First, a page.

In line with current legislation, car batteries are not counted as household waster and therefore cannot be disposed of in landfill sites without going through an extensive clean up process. However there are a number of garages, recycling centres and scrap metal facilities that will take car batteries. Find your nearest hazardous waste disposal service here.
Every year the UK produces 55 million waste tyres, if these aren't properly recycled or disposed of safely this can harm the environment and also lead to fly tipping within communities. A prominent problem that both police and councils are currently having to deal with is criminals charging people to collect waste tyres and then illegally dumping them, posing serious fire risks and pollution. Wherever you take your old tyres please make sure they're professional and reputable.
There are a number of places that will take used tyres including recycling centres and tyre suppliers. If you're getting new tyres fitted to your car, always check if the garage or shop will take your old tyres away for you. Another option is to check with your local boatyard or go-cart track as they may be able to use them as buffers.
Computer monitors are considered as hazardous waster and therefore need to be disposed of in a certain way. Similar to car batteries, you can check if your local recycling centre accepts car monitors. Many manufacturers and retailers offer a take-back service or trade-in option so it's worth getting in touch with the the company you purchased from. You can also donate your computer to charity, but again check with your chosen charity that they accept computer equipment.
Fluorescent tubes contain small levels of mercury which, if the tubes are broken, release toxic vapours into the environment, therefore it's paramount that they are disposed of correctly. In this situation the best option is to contact your local council and find out what there policies and processes there are regarding the safe disposal of this type of lighting.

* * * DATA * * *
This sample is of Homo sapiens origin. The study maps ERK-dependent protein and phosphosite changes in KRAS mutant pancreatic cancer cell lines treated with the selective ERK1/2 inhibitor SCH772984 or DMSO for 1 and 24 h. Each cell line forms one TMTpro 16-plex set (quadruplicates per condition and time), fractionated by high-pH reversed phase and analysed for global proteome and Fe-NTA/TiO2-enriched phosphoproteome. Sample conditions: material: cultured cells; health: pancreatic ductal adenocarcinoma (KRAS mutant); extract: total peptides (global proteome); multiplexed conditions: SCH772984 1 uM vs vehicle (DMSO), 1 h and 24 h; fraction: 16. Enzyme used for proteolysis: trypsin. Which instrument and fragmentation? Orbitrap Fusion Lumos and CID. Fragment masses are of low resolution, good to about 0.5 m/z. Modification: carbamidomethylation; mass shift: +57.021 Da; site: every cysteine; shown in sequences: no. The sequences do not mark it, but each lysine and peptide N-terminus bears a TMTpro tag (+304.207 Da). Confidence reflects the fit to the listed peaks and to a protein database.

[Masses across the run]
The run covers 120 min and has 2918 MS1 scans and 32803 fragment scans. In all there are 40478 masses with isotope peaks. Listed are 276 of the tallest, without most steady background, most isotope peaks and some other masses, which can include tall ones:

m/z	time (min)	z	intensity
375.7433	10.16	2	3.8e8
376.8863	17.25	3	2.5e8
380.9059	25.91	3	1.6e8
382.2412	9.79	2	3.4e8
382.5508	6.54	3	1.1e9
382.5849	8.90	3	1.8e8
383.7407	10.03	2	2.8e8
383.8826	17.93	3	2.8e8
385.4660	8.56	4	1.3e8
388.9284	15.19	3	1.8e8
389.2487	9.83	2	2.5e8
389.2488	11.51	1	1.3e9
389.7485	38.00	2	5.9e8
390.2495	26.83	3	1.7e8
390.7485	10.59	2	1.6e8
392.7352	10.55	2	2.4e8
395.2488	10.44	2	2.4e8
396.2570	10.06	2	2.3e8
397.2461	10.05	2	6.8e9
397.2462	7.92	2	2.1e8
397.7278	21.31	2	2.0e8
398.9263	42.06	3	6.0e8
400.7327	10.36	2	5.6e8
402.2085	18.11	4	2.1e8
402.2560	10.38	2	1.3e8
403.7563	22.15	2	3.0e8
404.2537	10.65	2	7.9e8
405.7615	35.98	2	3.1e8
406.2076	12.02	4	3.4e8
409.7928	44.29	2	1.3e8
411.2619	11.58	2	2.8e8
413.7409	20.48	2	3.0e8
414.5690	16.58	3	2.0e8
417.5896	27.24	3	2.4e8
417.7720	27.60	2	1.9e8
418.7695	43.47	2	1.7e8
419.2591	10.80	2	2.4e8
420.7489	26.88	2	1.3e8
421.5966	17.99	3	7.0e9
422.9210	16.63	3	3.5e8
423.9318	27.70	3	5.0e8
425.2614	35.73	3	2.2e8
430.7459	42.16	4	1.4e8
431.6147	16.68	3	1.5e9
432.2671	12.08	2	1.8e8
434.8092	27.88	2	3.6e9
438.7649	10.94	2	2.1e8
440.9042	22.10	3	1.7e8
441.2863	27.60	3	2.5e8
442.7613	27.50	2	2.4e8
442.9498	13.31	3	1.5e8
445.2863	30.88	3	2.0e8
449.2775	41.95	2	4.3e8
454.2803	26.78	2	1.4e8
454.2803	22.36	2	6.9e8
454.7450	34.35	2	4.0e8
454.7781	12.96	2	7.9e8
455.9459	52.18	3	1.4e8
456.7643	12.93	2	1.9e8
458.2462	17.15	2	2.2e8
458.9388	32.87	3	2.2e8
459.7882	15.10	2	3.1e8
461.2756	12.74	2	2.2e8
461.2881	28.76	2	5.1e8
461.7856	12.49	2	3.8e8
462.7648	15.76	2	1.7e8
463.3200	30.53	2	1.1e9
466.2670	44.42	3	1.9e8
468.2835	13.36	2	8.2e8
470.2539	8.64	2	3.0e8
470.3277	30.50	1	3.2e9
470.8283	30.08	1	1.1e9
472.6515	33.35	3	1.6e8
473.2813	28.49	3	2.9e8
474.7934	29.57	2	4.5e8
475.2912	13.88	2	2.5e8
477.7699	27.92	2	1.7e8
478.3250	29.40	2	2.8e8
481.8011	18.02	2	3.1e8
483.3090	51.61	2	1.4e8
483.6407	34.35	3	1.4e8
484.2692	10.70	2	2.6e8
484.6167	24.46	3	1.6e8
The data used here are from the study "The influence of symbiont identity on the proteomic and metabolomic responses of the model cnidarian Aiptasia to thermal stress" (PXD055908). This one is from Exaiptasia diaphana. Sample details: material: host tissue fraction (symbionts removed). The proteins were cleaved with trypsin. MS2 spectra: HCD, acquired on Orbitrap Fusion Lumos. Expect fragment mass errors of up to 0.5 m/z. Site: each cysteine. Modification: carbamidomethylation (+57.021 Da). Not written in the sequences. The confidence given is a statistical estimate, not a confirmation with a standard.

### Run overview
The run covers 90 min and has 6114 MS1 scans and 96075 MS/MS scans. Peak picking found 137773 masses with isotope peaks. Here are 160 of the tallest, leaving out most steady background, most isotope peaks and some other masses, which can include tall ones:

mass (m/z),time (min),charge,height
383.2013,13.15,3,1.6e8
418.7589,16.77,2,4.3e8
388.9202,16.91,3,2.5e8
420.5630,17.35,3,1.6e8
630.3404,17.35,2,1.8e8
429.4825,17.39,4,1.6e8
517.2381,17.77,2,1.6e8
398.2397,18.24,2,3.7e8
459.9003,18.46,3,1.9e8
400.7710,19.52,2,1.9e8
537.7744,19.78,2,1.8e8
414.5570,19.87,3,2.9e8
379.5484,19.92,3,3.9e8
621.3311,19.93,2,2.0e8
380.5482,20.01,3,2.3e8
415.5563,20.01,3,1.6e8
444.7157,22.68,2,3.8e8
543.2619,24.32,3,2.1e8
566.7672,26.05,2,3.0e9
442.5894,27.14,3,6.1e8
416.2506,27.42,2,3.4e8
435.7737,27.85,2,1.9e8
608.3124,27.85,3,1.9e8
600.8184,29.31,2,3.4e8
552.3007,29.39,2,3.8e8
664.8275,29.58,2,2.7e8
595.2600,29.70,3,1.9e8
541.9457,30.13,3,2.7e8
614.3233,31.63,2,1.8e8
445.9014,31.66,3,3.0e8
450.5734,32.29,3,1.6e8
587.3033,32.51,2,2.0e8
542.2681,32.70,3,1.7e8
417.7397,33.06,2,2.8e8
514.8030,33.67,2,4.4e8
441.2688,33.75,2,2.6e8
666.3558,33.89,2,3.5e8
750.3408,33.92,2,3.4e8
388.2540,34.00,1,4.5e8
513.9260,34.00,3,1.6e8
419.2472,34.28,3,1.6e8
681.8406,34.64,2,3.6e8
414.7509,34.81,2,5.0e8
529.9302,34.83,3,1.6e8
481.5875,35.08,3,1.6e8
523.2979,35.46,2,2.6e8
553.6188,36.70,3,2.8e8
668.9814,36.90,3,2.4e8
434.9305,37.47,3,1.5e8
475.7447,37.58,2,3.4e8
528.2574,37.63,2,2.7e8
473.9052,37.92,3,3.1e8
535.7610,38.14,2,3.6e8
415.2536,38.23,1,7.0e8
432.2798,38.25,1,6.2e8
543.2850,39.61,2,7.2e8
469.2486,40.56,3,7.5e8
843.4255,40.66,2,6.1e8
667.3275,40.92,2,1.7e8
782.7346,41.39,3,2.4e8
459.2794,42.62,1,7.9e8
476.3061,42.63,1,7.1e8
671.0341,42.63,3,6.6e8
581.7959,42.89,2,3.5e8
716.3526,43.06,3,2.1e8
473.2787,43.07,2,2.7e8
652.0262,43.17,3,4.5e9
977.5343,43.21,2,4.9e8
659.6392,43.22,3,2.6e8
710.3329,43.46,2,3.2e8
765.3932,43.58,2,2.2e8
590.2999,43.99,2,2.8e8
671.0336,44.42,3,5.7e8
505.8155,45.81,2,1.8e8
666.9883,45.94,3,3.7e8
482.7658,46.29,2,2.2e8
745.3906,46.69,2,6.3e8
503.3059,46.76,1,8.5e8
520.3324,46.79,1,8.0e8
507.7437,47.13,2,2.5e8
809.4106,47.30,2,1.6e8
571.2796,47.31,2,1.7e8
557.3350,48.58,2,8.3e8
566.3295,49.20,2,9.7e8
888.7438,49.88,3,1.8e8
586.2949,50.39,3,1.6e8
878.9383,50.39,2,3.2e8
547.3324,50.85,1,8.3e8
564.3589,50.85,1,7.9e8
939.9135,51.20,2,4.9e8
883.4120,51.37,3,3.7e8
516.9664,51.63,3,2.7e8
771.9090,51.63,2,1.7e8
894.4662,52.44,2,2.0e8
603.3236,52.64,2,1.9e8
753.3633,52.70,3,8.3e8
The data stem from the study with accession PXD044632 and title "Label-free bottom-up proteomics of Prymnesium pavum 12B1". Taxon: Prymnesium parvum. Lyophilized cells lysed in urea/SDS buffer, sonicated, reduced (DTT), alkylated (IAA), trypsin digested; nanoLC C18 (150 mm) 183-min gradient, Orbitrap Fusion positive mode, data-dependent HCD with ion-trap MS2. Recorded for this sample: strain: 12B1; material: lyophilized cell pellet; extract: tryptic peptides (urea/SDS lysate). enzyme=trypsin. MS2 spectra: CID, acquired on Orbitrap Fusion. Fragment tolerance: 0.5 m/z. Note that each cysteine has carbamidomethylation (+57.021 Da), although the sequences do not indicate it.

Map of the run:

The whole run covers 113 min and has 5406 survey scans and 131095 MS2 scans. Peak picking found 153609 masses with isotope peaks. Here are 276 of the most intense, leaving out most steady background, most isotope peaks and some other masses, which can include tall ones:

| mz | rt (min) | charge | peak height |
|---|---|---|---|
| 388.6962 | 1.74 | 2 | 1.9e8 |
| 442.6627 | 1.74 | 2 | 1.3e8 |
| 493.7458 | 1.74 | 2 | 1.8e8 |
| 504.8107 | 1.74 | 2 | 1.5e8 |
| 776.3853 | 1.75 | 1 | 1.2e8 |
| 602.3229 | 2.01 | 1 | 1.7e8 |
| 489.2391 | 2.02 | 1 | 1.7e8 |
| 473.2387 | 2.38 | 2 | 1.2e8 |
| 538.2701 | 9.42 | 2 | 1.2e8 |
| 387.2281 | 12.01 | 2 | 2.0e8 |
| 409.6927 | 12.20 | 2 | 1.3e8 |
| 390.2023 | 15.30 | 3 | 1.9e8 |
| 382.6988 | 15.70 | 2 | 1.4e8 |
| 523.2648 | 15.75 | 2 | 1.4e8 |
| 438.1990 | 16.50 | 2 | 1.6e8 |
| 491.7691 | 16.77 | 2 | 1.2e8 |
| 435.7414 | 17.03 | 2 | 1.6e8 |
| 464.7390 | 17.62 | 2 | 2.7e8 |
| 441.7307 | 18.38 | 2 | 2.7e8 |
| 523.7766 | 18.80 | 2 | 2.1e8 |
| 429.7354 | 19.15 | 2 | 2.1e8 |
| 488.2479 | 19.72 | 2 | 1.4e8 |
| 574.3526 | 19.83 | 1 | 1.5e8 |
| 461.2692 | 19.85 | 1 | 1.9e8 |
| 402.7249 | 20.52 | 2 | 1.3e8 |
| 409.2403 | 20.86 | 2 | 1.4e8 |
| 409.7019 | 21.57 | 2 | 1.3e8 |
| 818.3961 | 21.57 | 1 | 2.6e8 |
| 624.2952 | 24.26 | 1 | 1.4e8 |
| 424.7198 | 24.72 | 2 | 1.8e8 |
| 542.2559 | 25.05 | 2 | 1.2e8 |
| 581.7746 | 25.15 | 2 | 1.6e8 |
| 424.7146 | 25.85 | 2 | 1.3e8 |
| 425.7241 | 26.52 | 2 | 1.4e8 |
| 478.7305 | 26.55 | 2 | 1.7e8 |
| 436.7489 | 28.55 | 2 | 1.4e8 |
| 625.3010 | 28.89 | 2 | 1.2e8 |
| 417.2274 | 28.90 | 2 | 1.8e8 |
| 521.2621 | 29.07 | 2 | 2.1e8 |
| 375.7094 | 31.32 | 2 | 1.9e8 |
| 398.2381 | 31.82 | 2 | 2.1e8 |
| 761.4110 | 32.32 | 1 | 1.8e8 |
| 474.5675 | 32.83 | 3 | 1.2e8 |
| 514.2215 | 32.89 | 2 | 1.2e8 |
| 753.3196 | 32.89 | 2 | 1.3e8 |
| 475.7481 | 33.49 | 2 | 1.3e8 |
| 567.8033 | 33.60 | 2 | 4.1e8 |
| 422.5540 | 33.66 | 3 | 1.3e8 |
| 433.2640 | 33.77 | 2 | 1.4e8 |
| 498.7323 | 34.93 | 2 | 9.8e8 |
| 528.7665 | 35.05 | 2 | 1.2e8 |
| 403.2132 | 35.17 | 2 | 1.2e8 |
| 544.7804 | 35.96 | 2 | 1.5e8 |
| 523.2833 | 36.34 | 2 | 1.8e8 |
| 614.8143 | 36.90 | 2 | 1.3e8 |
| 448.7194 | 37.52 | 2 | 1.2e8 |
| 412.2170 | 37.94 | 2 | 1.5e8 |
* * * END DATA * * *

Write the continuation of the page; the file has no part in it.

Fridges and Freezers
Both fridges and freezers contain a concoction of dangerous chemicals and gases that are harmful to people as well as the environment. Legislation states that all ozone-depleting substances (ODS) must be removed from appliances before they're recycled or disposed of. Anyone found not disposing of these items correctly can be prosecuted and handed a fine of up to £2,500.
With this in mind your first port of call should be to contact your local council who may well offer a collection service, failing that you can check with your local waste disposal unit. You can also apply for a special collection of large waste items through GOV.UK, this covers large items such as fridges, freezers and washing machines.
Gas cylinders can be completely recycled, any product remaining inside the bottle can be recovered and compressed, the valve can be used again or recycled for its metal value, the remainder of the bottle is made from steel and can also be recycled.
Gas cylinders can normally be taken to your local authority who will recycle them for you, most gas suppliers will also be happy to take them off your hands as they can reuse them.
TVs contain toxic chemicals such as lead and mercury and can only be disposed of in a certain way, sending them to landfill can be very damaging to the environment. Again your local authority and recycling centres may well be able to take these for you providing they are an authorised WEEE (Waste Electrical and Electronic Equipment) treatment facility.
If your TV is still in full working order than you could consider donating it to charity or using Freecycle and giving it to someone who could benefit from your old television.